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Re: Re: [WestKingdomEQ] Re: Weight Gain Methods: Recommendations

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  • Dianne Karp
    What does the vet say? If you are talking about the Qtr/Arab cross, please keep in mind that many Arabs, Arab crosses and Morgans are VERY fit even when
    Message 1 of 8 , Aug 23, 2012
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      What does the vet say?

      If you are talking about the Qtr/Arab cross, please keep in mind that many Arabs, Arab crosses and Morgans are VERY fit even when looking very lean.  I am thinking of both Kazar and Ebony.  Al Tekes fall into this category too,


      On Thu, Aug 23, 2012 at 7:14 AM, Michael Canfield <dcamville@...> wrote:

      Awesome! This is super advice. Thank you!

      On Aug 23, 2012, Nancy Reimers <nancyreimers@...> wrote:


      Richard - I think you've gotten some really good answers on what to try.  I have just a little bit to add.  

      Unless you have a scale or a lot of experience running horses across scales, pounds of muscle are a hard thing to estimate in the field.  

      What can be more useful is body condition scoring.  Things to remember about BCS:

      1)  There are a couple of different scales out there.  The most commonly used one is a base ten.  There is also a base five scale, which is less commonly used, but I know of a website that covers it well.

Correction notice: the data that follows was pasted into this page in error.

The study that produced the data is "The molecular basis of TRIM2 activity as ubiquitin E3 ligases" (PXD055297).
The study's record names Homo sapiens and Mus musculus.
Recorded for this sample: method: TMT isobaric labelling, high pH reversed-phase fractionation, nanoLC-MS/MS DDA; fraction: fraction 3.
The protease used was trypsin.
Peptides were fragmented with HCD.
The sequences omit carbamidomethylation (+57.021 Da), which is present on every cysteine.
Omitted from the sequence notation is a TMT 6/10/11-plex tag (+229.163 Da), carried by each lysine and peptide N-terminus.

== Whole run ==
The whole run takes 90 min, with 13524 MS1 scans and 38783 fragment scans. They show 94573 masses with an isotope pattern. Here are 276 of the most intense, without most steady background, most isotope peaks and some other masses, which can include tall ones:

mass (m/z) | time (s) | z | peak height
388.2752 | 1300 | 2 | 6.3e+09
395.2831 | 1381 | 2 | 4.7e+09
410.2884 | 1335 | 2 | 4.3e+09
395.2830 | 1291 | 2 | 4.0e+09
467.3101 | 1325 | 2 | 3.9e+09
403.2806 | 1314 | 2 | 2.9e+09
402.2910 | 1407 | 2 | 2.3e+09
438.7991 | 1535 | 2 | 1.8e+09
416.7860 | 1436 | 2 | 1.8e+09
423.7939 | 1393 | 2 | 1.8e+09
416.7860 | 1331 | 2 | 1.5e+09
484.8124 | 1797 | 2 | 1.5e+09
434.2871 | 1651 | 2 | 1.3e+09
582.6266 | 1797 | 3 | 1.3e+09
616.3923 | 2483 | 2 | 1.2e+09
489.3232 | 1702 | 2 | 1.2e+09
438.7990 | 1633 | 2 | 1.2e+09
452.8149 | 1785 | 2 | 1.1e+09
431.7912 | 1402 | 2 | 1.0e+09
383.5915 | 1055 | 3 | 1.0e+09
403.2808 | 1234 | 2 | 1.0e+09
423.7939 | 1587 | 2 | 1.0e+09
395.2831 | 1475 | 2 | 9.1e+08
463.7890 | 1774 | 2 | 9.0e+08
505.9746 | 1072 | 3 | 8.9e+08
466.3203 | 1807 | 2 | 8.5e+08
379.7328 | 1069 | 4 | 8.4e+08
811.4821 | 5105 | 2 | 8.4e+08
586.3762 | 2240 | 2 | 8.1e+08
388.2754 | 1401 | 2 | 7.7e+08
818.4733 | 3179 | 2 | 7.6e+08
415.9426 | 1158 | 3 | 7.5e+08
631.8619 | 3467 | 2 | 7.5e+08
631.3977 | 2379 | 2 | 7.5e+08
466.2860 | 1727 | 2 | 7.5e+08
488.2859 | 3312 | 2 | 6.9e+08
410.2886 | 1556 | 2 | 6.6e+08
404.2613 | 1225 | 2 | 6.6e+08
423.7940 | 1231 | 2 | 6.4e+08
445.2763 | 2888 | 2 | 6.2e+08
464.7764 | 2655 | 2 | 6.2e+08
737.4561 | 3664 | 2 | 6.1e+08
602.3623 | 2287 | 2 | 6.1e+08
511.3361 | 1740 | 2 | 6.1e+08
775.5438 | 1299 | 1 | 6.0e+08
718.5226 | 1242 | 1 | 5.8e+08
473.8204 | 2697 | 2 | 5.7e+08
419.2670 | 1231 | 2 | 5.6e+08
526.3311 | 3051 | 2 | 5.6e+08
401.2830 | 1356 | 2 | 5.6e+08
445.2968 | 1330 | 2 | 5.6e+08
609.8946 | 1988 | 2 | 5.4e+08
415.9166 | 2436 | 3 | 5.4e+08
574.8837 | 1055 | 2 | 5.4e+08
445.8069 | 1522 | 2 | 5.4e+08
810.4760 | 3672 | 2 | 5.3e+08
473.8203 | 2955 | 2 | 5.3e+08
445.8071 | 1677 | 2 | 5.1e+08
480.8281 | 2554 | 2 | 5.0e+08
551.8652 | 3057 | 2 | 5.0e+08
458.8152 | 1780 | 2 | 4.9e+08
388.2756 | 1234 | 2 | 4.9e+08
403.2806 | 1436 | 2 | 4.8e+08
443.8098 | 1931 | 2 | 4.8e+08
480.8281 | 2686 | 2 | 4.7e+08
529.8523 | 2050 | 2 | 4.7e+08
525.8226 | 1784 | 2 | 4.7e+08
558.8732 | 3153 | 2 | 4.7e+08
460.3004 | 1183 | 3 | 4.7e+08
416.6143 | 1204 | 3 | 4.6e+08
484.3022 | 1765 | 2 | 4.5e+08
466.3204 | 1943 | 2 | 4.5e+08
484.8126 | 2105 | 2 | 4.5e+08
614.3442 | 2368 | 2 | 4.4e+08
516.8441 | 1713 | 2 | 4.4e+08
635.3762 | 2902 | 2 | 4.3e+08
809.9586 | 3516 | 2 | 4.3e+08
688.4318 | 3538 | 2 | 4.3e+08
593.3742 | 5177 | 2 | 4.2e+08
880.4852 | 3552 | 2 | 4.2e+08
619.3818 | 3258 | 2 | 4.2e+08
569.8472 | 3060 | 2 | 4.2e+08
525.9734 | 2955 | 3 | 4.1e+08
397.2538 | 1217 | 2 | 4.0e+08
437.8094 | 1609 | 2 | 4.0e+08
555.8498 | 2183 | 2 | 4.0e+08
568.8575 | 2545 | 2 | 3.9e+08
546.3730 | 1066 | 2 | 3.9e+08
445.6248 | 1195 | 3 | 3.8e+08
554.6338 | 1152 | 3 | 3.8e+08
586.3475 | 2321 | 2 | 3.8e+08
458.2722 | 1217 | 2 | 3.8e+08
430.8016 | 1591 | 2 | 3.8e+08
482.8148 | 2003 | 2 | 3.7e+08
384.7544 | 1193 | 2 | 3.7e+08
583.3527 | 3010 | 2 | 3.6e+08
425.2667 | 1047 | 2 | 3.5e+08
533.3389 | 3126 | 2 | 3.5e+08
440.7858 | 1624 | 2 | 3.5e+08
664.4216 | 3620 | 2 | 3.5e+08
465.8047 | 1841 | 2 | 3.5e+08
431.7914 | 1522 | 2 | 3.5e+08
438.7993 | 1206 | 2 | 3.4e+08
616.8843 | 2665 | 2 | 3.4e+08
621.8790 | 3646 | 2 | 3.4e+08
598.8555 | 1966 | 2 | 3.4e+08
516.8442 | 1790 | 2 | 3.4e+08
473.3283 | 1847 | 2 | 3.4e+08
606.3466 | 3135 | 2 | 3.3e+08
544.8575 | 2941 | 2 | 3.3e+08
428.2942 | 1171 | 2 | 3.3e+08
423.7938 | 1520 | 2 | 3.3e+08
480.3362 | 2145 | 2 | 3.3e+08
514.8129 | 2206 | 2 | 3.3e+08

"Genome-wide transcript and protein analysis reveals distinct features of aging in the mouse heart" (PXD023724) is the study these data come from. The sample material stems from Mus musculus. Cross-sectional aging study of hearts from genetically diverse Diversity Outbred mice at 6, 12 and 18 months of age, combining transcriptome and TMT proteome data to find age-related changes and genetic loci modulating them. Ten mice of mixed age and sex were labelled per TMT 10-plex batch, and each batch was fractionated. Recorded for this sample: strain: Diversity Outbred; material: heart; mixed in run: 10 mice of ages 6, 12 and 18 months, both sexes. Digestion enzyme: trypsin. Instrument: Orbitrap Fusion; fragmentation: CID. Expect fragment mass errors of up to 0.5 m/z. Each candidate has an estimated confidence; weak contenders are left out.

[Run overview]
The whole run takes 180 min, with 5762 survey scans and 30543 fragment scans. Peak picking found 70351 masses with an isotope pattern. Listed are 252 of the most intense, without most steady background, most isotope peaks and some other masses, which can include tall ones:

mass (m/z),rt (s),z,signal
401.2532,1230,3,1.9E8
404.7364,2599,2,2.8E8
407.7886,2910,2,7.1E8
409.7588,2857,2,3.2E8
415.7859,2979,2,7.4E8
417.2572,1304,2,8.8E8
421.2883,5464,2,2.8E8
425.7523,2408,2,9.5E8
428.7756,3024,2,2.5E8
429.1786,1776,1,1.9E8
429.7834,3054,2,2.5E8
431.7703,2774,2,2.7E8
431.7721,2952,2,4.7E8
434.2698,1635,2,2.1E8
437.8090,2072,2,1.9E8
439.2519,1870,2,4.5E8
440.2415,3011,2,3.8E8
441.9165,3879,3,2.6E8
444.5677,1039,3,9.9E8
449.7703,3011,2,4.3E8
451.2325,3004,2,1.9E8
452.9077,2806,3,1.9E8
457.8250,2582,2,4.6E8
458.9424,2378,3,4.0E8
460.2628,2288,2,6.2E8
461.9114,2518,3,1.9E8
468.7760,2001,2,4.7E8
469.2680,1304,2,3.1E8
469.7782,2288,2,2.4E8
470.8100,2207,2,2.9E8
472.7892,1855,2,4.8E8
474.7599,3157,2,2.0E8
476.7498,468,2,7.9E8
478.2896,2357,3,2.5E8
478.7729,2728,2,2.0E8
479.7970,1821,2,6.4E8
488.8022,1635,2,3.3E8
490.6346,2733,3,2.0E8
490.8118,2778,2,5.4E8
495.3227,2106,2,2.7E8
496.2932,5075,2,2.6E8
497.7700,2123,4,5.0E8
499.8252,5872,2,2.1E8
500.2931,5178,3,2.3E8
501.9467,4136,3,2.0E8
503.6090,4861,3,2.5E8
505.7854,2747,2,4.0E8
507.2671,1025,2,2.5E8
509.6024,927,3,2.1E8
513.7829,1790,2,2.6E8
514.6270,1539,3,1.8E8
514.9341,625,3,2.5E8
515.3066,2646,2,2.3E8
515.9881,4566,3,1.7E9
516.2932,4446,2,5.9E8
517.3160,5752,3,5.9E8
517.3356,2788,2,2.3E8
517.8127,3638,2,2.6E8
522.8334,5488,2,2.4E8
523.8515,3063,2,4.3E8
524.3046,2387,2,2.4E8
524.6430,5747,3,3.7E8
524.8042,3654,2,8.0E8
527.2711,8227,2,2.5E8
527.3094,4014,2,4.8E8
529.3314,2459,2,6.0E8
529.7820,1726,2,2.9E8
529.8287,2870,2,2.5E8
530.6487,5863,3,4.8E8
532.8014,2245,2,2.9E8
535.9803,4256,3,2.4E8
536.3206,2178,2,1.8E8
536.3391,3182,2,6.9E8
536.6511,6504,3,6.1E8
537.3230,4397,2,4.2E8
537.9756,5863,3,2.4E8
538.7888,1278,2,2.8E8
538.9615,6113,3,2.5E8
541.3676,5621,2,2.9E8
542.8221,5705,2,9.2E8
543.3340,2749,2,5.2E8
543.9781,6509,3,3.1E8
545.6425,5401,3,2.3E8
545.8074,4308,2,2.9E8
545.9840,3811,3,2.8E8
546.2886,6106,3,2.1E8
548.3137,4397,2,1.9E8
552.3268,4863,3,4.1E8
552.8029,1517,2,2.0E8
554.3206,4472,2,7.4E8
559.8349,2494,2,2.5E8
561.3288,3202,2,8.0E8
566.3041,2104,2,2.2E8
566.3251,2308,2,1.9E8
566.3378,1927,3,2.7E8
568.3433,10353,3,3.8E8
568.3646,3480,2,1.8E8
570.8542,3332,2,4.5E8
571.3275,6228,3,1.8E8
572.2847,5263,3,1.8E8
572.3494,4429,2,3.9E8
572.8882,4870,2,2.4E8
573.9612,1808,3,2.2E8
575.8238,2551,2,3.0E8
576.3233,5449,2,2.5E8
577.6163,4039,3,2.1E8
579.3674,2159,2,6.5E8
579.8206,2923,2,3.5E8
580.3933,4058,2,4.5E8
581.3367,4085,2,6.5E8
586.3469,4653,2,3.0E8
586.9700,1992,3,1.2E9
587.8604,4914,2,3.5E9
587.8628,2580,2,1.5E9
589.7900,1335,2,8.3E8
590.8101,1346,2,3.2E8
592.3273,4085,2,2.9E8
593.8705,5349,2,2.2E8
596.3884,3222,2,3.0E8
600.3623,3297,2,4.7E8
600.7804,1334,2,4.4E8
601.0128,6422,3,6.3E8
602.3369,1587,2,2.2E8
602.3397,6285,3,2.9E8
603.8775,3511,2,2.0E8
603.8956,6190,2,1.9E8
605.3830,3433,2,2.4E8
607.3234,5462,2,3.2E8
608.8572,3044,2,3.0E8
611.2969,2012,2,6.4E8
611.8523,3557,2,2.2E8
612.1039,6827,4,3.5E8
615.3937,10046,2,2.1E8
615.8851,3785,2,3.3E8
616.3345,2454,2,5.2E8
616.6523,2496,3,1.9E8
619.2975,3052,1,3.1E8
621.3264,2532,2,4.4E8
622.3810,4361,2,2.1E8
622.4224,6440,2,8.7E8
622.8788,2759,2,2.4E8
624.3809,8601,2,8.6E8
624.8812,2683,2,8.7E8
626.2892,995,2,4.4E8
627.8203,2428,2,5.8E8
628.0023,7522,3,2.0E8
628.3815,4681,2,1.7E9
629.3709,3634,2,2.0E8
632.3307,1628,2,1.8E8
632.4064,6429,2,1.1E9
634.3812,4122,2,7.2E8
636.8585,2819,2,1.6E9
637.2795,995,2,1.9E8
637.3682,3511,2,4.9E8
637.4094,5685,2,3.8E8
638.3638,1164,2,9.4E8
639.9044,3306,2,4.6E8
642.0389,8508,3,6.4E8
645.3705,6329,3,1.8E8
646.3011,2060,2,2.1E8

2)  BCS in horses is based on palpation.  I am loathe to link to internet sites that teach BCS, because invariably the sites use pictures and then folks get the idea that they can BCS with their eyes.

      3)  BC Scoring refers to FAT deposition, not muscle (which is a point that commonly gets missed).

      4)  There is no one BCS that is perfect for every classification of horse.

      5)  BCS is independant of confirmation.

      Getting back to your question of "anything else?".  I would recommend learning how to Body Condition Score, so that you can monitor your horse's progress.  I would invest in a good blanket or series of blankets so you don't waste calories on staying warm on cool evening and later cold days.  I might use alfalfa rather than an alfalfa grass mix if I felt the extra protein was warranted.  Above all, whether adding fat or adding muscle, I would NOT try to accomplish it in one day.  You may find that you add fat with calories, increase your BCS, and then convert that fat to muscle, decrease your BCS (if you use half points), add more fat and repeat the cycle.  Remember, it will take longer to add the muscle than is did for the horse to lose the muscle.

      Good Luck,


      On Thu, Aug 23, 2012 at 5:57 AM, Michael Canfield <dcamville@...> wrote:


      I believe I need to edit this questions a little. Please allow me to try again.

      QUESTION: You have adopted a horse from a local horse rescue. The horse in overall good health, vet checked well, but really needs to put on about 100+ pounds in muscle to be able to perform at its best and be happy. What would you feed in addition to free feed pasture grass, proveded forage 9pasure grass/alfalfa mix), basic vitamin/joint suppliments and senior "stable mix" to help with healthy weight gain? An exercise/training program is already developed and in place. We have heard from some folks that rice bran and beet pulp is good. Anything else!





      Siobhan ni Seaghdha, OP
      Dianne Karp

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